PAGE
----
Given my descriptions of epithelial to mesenchymal transition (EMT) in cancer progression, it seems appropriate to revisit the validity of it as a real phenomenon. David Tarin and Thompson & Newgreen engaged in a point-counterpoint review last year in Cancer Research on this very topic.
I would describe Tarin’s position is that of the clinical pathologist, rigorously defining cell lineages according to their expression profiles, functional phenotypes, and behaviors in vivo. Specifically, Tarin addresses two areas of suppposed support for EMT – possible EMT in embryonic development, and from extrapolated observations in vitro – before examining the lack of evidence for a true, stable conversion of one differentiated cell lineage into another at any cancer stage.
I’ll leave it to you to read the review for yourself, but to summarize here, Tarin says:
Histologic appearances which superficially seem to resemble the descriptions of EMT do sometimes occur in human tumors but do not withstand close scrutiny. Disorderly differentiation, loss of cell polarity and loss of lineage specific or tissue specific cytologic features are defining aspects of carcinomas.
The many biochemical and molecular biological investigations founded upon the hypothesis of EMT have produced substantial amounts of interesting data, but the fundamental premise that EMT occurs in real cancers is seriously in doubt and the interpretation of the molecular observations needs to be revisited. According to histopathologic criteria, these findings seem unlikely to be directly informative about the mechanisms underlying the dynamic progression of human and animal tumors in vivo, but may still provide information on the molecular options available to cancer cells in vitro. This story is a classic example of the need to incorporate histopathologic expertise on human and animal cancers into modern cancer research, in order to make basic mechanistic investigations relevant to the clinical management of neoplasia.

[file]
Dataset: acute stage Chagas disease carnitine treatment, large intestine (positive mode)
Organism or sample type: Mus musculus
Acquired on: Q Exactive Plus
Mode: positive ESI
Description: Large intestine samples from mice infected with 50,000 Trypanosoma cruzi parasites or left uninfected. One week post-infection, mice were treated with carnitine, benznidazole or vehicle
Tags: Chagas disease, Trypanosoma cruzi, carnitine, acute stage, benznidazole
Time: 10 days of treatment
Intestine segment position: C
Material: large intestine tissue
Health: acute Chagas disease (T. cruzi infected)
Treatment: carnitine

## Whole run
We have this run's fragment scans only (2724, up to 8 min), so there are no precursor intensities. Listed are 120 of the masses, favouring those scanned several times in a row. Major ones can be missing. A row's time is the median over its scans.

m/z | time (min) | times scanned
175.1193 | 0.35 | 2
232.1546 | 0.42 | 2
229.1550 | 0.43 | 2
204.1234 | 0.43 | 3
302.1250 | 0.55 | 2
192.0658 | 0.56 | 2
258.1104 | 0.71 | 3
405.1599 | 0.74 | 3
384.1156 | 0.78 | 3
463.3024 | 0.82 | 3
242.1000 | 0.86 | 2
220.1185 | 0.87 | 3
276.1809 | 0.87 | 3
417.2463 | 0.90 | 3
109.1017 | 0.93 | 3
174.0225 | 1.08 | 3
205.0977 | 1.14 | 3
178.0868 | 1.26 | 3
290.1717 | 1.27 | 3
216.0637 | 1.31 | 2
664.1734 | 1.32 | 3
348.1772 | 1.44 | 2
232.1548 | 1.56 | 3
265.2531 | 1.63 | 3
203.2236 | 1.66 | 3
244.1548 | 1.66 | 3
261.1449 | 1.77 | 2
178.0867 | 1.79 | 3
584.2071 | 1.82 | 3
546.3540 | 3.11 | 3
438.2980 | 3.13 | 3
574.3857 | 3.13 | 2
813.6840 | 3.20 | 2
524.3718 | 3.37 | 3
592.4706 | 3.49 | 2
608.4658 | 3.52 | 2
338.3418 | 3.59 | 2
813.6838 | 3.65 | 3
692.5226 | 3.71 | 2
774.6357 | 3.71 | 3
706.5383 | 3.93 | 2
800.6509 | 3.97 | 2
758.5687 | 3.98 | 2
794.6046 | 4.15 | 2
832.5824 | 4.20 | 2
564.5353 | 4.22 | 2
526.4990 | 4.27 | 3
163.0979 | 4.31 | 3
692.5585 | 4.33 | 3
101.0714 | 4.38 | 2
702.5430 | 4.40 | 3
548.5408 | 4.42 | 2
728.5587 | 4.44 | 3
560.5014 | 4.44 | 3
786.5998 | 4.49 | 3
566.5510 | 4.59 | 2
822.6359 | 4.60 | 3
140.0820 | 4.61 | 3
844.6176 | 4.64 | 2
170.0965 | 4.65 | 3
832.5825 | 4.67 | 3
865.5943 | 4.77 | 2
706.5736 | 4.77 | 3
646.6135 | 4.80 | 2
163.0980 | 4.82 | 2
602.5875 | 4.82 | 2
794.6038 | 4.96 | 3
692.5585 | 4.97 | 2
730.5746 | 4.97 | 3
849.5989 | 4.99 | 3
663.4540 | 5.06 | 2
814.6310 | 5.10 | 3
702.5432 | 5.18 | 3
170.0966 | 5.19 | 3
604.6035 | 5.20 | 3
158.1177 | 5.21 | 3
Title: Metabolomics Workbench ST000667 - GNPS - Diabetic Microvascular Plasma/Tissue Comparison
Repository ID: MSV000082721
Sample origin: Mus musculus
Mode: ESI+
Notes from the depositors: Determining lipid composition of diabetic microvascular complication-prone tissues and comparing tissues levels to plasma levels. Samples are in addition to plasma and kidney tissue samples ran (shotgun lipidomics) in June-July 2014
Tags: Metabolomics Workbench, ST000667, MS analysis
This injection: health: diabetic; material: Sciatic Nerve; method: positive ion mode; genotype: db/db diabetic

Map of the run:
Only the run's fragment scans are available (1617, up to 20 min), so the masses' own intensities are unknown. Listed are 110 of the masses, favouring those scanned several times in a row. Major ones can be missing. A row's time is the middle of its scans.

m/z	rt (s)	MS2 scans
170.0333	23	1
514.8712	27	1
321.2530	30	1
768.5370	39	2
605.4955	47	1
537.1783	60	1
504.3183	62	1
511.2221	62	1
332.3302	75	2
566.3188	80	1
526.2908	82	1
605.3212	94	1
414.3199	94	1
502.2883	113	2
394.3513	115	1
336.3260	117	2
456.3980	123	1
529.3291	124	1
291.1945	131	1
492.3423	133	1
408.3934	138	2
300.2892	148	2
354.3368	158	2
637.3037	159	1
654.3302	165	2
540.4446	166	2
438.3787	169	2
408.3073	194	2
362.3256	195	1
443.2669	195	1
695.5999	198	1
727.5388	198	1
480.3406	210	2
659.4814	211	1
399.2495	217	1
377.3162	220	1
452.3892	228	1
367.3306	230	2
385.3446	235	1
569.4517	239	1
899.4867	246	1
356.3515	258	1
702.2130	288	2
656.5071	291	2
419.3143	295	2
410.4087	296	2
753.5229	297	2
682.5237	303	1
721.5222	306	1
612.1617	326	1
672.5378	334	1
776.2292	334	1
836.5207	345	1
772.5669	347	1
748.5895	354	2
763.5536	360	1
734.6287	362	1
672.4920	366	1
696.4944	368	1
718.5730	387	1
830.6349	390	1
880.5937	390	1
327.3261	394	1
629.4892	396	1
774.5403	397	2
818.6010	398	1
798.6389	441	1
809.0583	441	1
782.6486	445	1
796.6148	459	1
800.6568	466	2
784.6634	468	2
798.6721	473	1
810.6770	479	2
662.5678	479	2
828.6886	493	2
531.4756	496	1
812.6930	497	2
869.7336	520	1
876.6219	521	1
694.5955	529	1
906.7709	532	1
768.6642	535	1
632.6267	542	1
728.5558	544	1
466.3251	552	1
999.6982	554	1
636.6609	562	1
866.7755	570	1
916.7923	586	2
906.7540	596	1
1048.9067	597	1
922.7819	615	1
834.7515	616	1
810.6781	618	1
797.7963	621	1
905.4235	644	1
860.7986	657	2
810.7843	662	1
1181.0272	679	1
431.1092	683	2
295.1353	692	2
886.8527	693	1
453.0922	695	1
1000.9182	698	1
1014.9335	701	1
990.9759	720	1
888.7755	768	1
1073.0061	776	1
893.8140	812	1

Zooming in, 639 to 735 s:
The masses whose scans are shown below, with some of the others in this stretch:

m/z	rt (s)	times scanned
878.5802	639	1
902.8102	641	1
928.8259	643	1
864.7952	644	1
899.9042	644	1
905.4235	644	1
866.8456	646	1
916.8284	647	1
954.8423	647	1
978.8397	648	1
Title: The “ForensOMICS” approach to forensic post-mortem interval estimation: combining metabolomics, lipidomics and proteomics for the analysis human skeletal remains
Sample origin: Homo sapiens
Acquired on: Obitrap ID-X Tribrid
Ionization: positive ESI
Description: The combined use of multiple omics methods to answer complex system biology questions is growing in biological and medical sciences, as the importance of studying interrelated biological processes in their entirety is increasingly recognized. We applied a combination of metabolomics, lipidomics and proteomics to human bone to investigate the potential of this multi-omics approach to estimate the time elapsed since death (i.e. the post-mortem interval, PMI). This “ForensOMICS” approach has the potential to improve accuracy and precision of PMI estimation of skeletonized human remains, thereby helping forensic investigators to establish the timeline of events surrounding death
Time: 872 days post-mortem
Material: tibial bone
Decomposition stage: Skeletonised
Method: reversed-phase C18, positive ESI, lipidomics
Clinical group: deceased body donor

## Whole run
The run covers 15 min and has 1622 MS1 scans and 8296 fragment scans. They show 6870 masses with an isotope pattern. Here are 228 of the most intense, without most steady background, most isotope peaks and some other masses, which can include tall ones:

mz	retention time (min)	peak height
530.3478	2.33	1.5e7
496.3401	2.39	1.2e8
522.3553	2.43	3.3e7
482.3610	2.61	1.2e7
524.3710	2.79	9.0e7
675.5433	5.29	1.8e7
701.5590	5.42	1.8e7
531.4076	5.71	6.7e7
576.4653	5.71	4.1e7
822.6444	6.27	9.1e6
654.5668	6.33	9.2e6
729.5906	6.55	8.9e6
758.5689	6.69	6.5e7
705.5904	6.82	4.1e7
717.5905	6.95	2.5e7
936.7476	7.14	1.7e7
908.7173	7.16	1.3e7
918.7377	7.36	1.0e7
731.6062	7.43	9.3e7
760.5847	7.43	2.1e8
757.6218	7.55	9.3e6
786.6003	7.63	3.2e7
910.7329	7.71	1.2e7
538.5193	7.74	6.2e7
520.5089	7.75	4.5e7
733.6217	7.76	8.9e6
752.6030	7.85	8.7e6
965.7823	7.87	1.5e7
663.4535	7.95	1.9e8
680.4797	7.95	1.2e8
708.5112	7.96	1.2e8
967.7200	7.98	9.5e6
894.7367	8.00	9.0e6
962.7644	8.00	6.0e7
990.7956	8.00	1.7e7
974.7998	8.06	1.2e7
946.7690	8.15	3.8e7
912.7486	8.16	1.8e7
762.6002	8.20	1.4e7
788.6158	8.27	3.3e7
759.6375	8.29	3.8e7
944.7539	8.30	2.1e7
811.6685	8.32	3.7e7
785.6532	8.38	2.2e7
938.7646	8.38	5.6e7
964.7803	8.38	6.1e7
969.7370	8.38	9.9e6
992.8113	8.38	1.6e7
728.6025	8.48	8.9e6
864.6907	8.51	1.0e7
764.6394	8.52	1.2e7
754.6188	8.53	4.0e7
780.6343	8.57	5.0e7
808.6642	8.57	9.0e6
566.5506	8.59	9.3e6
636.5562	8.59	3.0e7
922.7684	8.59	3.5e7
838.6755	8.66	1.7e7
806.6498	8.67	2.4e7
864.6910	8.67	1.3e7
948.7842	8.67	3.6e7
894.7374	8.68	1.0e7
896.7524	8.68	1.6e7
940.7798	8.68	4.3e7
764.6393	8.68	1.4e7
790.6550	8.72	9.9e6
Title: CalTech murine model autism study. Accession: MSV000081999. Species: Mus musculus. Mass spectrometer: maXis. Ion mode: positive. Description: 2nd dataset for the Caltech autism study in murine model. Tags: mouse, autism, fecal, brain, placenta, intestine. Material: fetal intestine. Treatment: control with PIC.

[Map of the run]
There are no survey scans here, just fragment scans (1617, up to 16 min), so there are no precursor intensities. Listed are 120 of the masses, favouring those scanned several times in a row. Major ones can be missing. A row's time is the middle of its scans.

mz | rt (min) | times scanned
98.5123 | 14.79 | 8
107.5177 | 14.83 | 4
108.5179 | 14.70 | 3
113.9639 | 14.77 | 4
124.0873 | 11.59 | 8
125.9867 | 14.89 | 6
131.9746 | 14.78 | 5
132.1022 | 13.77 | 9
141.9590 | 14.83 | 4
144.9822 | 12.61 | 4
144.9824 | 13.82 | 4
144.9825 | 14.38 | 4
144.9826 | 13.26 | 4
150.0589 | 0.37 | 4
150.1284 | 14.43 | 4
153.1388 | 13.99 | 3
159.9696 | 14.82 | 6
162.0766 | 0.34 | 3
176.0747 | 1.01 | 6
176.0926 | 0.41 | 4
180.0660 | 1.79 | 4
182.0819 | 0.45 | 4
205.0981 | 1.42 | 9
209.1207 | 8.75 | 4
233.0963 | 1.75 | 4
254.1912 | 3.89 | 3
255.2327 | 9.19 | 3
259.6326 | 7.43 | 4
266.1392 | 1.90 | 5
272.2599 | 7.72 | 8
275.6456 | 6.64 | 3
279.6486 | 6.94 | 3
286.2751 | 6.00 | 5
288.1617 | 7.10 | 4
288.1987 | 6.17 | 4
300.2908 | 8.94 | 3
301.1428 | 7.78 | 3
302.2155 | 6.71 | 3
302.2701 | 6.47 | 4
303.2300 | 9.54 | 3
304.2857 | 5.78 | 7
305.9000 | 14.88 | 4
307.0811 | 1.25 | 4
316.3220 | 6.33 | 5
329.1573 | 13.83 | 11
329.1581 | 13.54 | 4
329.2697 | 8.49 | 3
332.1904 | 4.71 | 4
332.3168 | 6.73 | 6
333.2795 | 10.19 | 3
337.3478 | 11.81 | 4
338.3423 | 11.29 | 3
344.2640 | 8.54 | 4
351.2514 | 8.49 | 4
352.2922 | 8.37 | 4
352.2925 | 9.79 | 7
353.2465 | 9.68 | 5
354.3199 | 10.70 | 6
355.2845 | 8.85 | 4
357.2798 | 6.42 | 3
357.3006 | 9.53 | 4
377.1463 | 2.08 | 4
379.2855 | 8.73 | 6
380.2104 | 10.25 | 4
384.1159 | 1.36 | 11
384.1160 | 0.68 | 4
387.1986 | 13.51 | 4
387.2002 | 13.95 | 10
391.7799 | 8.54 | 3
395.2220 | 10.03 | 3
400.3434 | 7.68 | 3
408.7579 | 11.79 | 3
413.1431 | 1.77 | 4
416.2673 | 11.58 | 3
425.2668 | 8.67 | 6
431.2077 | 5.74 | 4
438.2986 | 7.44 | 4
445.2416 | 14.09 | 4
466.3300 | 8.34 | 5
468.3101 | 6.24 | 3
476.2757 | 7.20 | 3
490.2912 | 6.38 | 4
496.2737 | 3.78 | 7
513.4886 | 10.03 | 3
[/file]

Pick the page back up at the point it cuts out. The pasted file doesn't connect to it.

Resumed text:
I’d say that’s a pretty fair summary, based upon my knowledge of the subject. However, I also agree that Tarin is parsing the terminology involved when describing the dysregulation of cellular morphology and adhesion in malignant transformation.
In the counterpoint, Erik Thompson and Donald Newgreen, present this view – that the gap between their differing perspectives may be largely semantics:
Exactly what constitutes an EMT is somewhat open to interpretation, and we have tended to be more inclusive than [Tarin].
In a sense, I think a number of cell biologists (myself included when I’m not careful) just inadvertantly overuse the term EMT, making it sound like a true transition in cellular differentiation. As Tarin says, it isn’t. I consider EMT as more of a loss of differentiation than a change in cell fate, hence the various terms available to describe the new mesenchymal-like phenotype: ameobiod, fibroblast-like, etc.
- The Fallacy of Epithelial Mesenchymal Transition in Neoplasia. Tarin D, Thompson EW, Newgreen DF. Cancer Res. 2005 Jul 15; 65(14):5996-6000; discussion 6000-1. Pubmed